In case our yotting friends haven’t heard the shocking news, we received an email this evening forwarded on by Gaby and Paul, who are based in Yacht Marina, Marmaris, Turkey. Yacht Marina is where Liz and I wintered in 2007-08. The email reads thus:
Fethiye is very definitely a ‘working’ town, despite its attraction for both tourists and yotties alike. There is an abundance of restaurants and cafes if you’re just wanting to relax or dine out. If you’re working on your boat or your house then you are spoiled for choice when it comes to shops, suppliers and repairs.
I’ve tried to capture this sense of work with a little photography project I’ve titled ‘Fethiye At Work’.
I only see him move once, and this was to pass us the bill. He limps his huge mass towards us and smiles through toad-like eyes. I imagine he is probably very good friend with James Bond, he seems to know everybody and things seemed to work around him to his satisfaction – whether this is down to wealth, culture or bloody hard work, I do not know, what I do know is it looks like a good life.
We bought Esper at the end of 2004 and now it’s February 2009. In that time all we’ve done is sailed from Bodrum to Fethiye. Big deal. Weren’t we supposed to be going round the world? Anyone else out there get similar remarks from armchair sailors and landlubbers? I heard that a lot on my last visit home to the UK and I bet Jamie’s hearing it right now. Funny how it’s only people without a boat who make these remarks… What non boat dwellers don’t understand is how long everything takes. Well, for those people who wonder what we ‘do all day’ and why we haven’t got very far, here are a few things to think about:
Nice spot, this one (see pic, above). At last we were out of the Fethiye bay and could once again go for a dip in the water without swallowing clumps of grass, mud or poo. The water was crystal and we even put the basket out for Millie, who seems to think that we magically turn stale bread into fish just by placing the basket in the water. Sometimes it really is that easy.
Oh, I almost forgot to mention International Rescue. Probably because it’s mildy embarrassing, but as long as Gina from ‘Impulse’ is around, armed with her bacon and mint sauce, you know you are in good hands.
Banu and Batu’s progress has not been without its problems, however. Despite running their family business now for over 20 years they have had some run-ins with the local marina next door, who have only been here for five years. When Banu told me of the bribes Ece Marina have been offering her in order to close her down, I was disgusted.
When I think of the organisation this would take back at home (babysitters, traffic, setting Sky+ to record missed programmes etc) this was an impressive effort by all involved. For us there were some new friends made, some familiar faces we’d never spoken to, familiar boat names we’d never actually met, and some old friends too.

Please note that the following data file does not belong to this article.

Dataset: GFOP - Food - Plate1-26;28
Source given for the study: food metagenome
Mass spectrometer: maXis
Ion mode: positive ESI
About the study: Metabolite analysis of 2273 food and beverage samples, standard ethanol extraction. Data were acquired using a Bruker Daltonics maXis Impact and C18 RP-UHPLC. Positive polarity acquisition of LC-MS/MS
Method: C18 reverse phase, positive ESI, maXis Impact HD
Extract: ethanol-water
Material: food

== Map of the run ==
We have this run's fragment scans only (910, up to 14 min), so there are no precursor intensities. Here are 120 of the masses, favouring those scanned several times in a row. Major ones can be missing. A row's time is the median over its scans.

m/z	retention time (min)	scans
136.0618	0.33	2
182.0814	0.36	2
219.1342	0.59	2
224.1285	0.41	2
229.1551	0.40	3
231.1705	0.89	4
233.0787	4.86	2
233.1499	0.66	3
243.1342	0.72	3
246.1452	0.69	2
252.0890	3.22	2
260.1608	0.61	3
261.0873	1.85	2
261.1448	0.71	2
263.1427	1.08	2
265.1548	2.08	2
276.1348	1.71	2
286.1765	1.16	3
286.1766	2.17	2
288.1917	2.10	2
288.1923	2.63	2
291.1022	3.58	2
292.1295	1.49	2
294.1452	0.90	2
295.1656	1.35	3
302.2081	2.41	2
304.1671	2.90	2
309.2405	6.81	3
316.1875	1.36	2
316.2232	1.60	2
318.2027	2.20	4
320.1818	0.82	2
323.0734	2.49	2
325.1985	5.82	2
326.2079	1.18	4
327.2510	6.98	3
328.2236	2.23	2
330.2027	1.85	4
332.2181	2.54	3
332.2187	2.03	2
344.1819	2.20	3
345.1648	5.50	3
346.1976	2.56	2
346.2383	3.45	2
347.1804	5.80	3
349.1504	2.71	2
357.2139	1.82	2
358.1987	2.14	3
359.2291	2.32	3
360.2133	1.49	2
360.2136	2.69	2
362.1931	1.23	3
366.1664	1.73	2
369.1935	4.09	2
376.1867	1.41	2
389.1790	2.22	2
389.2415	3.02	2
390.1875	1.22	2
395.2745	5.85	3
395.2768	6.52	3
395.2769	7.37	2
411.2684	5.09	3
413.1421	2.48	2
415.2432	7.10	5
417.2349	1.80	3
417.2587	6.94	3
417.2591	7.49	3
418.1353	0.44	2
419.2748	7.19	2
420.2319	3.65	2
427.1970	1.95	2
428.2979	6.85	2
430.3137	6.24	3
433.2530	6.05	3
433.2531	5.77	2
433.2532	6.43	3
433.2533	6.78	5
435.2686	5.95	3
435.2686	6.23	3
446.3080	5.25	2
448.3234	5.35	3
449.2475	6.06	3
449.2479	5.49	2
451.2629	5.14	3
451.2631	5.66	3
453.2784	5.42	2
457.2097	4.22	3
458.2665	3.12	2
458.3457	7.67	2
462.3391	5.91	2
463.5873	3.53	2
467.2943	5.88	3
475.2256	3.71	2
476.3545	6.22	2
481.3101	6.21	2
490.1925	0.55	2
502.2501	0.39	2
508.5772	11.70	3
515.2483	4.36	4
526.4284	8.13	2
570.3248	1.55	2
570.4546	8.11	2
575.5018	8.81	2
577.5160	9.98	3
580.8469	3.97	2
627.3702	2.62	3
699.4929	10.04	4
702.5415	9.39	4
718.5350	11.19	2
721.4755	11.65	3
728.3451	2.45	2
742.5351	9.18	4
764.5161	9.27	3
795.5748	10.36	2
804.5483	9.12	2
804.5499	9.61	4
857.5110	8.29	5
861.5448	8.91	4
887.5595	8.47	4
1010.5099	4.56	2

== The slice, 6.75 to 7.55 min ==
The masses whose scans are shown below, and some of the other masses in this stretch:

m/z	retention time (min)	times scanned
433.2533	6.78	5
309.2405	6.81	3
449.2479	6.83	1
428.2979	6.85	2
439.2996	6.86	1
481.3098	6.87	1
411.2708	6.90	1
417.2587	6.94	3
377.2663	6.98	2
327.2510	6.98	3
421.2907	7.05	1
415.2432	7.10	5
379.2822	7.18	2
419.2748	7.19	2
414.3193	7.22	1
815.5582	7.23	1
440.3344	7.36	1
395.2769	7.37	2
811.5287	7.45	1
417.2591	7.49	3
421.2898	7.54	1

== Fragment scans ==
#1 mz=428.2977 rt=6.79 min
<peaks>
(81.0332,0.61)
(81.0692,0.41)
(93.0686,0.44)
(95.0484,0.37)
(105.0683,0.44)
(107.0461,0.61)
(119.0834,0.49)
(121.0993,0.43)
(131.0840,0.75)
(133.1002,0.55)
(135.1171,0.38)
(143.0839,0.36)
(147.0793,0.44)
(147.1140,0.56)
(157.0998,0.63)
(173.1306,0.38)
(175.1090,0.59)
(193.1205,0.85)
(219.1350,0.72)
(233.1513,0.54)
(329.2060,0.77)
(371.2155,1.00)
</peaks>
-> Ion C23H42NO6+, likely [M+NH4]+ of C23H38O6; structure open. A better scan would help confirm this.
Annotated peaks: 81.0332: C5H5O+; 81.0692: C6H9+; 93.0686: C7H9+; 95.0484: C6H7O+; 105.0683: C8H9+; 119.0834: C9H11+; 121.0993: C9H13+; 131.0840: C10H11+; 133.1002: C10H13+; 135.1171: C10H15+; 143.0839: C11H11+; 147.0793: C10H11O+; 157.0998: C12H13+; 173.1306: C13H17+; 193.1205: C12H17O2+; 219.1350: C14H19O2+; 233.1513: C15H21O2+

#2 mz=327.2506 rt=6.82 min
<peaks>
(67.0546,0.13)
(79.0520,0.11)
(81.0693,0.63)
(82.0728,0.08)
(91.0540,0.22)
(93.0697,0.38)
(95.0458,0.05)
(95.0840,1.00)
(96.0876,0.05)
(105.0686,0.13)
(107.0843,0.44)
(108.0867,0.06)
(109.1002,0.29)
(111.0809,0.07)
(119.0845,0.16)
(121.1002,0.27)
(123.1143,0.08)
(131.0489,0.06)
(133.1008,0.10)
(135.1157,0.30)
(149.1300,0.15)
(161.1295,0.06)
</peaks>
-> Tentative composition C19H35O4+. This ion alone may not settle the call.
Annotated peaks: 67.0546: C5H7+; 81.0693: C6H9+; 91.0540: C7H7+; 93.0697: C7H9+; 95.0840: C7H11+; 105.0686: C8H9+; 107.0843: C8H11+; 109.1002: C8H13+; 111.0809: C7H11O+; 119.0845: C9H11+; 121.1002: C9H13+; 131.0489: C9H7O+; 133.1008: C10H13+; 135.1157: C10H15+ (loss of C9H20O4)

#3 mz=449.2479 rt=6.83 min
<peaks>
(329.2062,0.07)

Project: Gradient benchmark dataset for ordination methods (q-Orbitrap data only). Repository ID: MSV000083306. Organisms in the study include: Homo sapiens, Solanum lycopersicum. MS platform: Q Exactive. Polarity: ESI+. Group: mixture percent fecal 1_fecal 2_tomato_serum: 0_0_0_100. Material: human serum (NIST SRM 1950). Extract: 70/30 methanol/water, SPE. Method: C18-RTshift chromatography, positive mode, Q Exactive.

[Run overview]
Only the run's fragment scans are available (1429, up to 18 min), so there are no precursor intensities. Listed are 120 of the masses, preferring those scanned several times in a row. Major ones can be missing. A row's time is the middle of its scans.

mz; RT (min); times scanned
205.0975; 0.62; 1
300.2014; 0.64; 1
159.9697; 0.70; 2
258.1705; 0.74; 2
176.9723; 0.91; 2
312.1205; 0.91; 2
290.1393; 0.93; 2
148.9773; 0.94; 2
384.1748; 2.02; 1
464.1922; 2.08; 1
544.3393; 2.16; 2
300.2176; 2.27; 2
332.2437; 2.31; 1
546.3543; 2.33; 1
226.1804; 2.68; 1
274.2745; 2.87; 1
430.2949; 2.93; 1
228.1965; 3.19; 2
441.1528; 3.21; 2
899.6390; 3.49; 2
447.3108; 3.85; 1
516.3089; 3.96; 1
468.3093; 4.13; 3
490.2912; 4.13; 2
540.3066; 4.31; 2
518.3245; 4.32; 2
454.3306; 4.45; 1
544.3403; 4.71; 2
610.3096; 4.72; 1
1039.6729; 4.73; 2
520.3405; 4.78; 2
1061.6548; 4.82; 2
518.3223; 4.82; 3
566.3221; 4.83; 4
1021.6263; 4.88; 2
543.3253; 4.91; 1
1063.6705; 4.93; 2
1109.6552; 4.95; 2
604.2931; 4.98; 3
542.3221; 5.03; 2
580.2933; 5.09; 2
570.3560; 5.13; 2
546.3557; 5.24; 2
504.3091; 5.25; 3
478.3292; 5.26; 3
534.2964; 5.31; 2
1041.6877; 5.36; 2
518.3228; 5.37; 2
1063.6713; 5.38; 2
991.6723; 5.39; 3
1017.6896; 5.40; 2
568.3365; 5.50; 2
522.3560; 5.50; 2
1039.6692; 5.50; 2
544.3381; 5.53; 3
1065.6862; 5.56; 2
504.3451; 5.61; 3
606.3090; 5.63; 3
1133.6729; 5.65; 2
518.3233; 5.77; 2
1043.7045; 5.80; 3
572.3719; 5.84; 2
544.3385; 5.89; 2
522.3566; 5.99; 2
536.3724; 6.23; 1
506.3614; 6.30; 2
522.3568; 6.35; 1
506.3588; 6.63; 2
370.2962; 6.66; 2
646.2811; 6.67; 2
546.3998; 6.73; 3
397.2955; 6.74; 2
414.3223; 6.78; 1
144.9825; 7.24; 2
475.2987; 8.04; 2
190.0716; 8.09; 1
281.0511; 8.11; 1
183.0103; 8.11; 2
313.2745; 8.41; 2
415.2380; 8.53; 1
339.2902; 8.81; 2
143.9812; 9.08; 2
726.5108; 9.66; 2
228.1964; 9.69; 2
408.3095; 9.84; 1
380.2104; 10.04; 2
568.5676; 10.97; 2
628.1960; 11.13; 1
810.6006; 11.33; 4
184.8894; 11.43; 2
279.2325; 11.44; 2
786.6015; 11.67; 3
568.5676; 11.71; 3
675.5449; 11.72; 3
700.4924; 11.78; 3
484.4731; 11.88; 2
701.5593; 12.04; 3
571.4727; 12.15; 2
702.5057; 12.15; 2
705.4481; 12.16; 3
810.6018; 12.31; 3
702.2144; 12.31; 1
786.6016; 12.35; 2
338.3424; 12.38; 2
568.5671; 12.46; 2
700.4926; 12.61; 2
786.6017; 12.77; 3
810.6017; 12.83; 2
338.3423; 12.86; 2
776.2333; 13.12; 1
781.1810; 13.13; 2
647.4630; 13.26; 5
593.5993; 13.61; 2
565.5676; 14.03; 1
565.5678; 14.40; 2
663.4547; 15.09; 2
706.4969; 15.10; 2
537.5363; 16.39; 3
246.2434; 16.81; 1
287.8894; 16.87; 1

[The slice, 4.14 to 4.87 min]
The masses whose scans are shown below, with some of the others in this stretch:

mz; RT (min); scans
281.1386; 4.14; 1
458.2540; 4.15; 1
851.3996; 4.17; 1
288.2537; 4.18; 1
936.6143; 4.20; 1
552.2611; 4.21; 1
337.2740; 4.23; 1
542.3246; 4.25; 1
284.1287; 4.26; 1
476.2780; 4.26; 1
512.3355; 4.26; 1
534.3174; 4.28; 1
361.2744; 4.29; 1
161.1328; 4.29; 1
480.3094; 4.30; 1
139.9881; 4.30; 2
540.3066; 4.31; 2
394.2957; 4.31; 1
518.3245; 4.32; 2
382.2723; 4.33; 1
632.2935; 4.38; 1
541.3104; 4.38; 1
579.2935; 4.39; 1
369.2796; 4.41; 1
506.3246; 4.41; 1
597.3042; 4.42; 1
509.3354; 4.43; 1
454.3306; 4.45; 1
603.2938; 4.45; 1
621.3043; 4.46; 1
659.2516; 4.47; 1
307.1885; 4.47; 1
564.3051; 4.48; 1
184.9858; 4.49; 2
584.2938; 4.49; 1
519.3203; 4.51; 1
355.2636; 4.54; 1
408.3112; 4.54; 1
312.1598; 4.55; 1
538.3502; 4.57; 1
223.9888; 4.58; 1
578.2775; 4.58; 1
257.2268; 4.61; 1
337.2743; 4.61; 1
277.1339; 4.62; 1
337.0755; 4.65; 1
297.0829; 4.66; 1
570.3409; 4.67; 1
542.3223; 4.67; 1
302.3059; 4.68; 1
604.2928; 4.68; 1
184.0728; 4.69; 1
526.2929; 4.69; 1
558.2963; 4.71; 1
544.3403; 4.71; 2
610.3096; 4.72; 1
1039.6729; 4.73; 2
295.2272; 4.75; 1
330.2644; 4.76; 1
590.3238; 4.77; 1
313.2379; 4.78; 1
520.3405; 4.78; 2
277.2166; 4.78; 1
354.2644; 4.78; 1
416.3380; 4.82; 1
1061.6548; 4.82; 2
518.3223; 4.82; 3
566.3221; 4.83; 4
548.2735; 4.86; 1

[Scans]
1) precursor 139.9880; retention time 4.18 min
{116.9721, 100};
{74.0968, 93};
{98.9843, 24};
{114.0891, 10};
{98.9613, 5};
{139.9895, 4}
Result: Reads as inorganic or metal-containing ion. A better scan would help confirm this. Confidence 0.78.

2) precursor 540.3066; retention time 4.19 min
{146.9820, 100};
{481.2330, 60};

One of the things you may have read about Fethiye is the fish market, where a centrally placed building allows you to choose your own fish, either fresh or imported. Get them to gut it and then take it to one of the surrounding restaurants. It offers a novel and cheap way of eating fresh fish but I have to say I was disappointed in the way in which the fish is cooked.
As we get to know Turkey a bit better so we are able to make some judgements on places we have visited as yotties. One thing that really sticks out when comparing this area to anywhere north of here is just how busy it can get. It’s one thing I’m not really able to get my head around as we’re used to anchorages with one or two other boats as neighbours, not entire flotillas of gullets and party boats!
I am still cock-a-hoop about having the whole boat to myself and the total attention of both of my parents all of the time. It’s great. They can be a bit over-protective sometimes though and seem to think that I’ll fall overboard at any second… pur-lease, I am a salty-sea-cat these days and I know what’s what.
Fethiye, named after a WW1 pilot who had the misfortune to crash into the local mountain range, was pretty much destroyed in the same earthquake that flattened Marmaris in 1958. Unlike Marmaris, however, this new-looking town isn’t ruined by the loud bars, gulet-full of lobster Brits-abroad puking up at every street corner, or aggressive stall-holders.
We prevented the main, pushed out the mizzen and unfurled the yankee to have us plodding along at a few knots in the light airs. As we did so I was aware of a charter boat motor sailing behind us, catching us up. When they did they then turned off their engine and got out their sails as if throwing down the gauntlet for a race!
Regular readers of FTB will be familiar with the term ‘The Black Hole of Marmaris’, a term invented to describe the fate of the majority of boats who enter the bay and never leave, for one reason or another. Well, we’ve finally done it: Esper has left the building!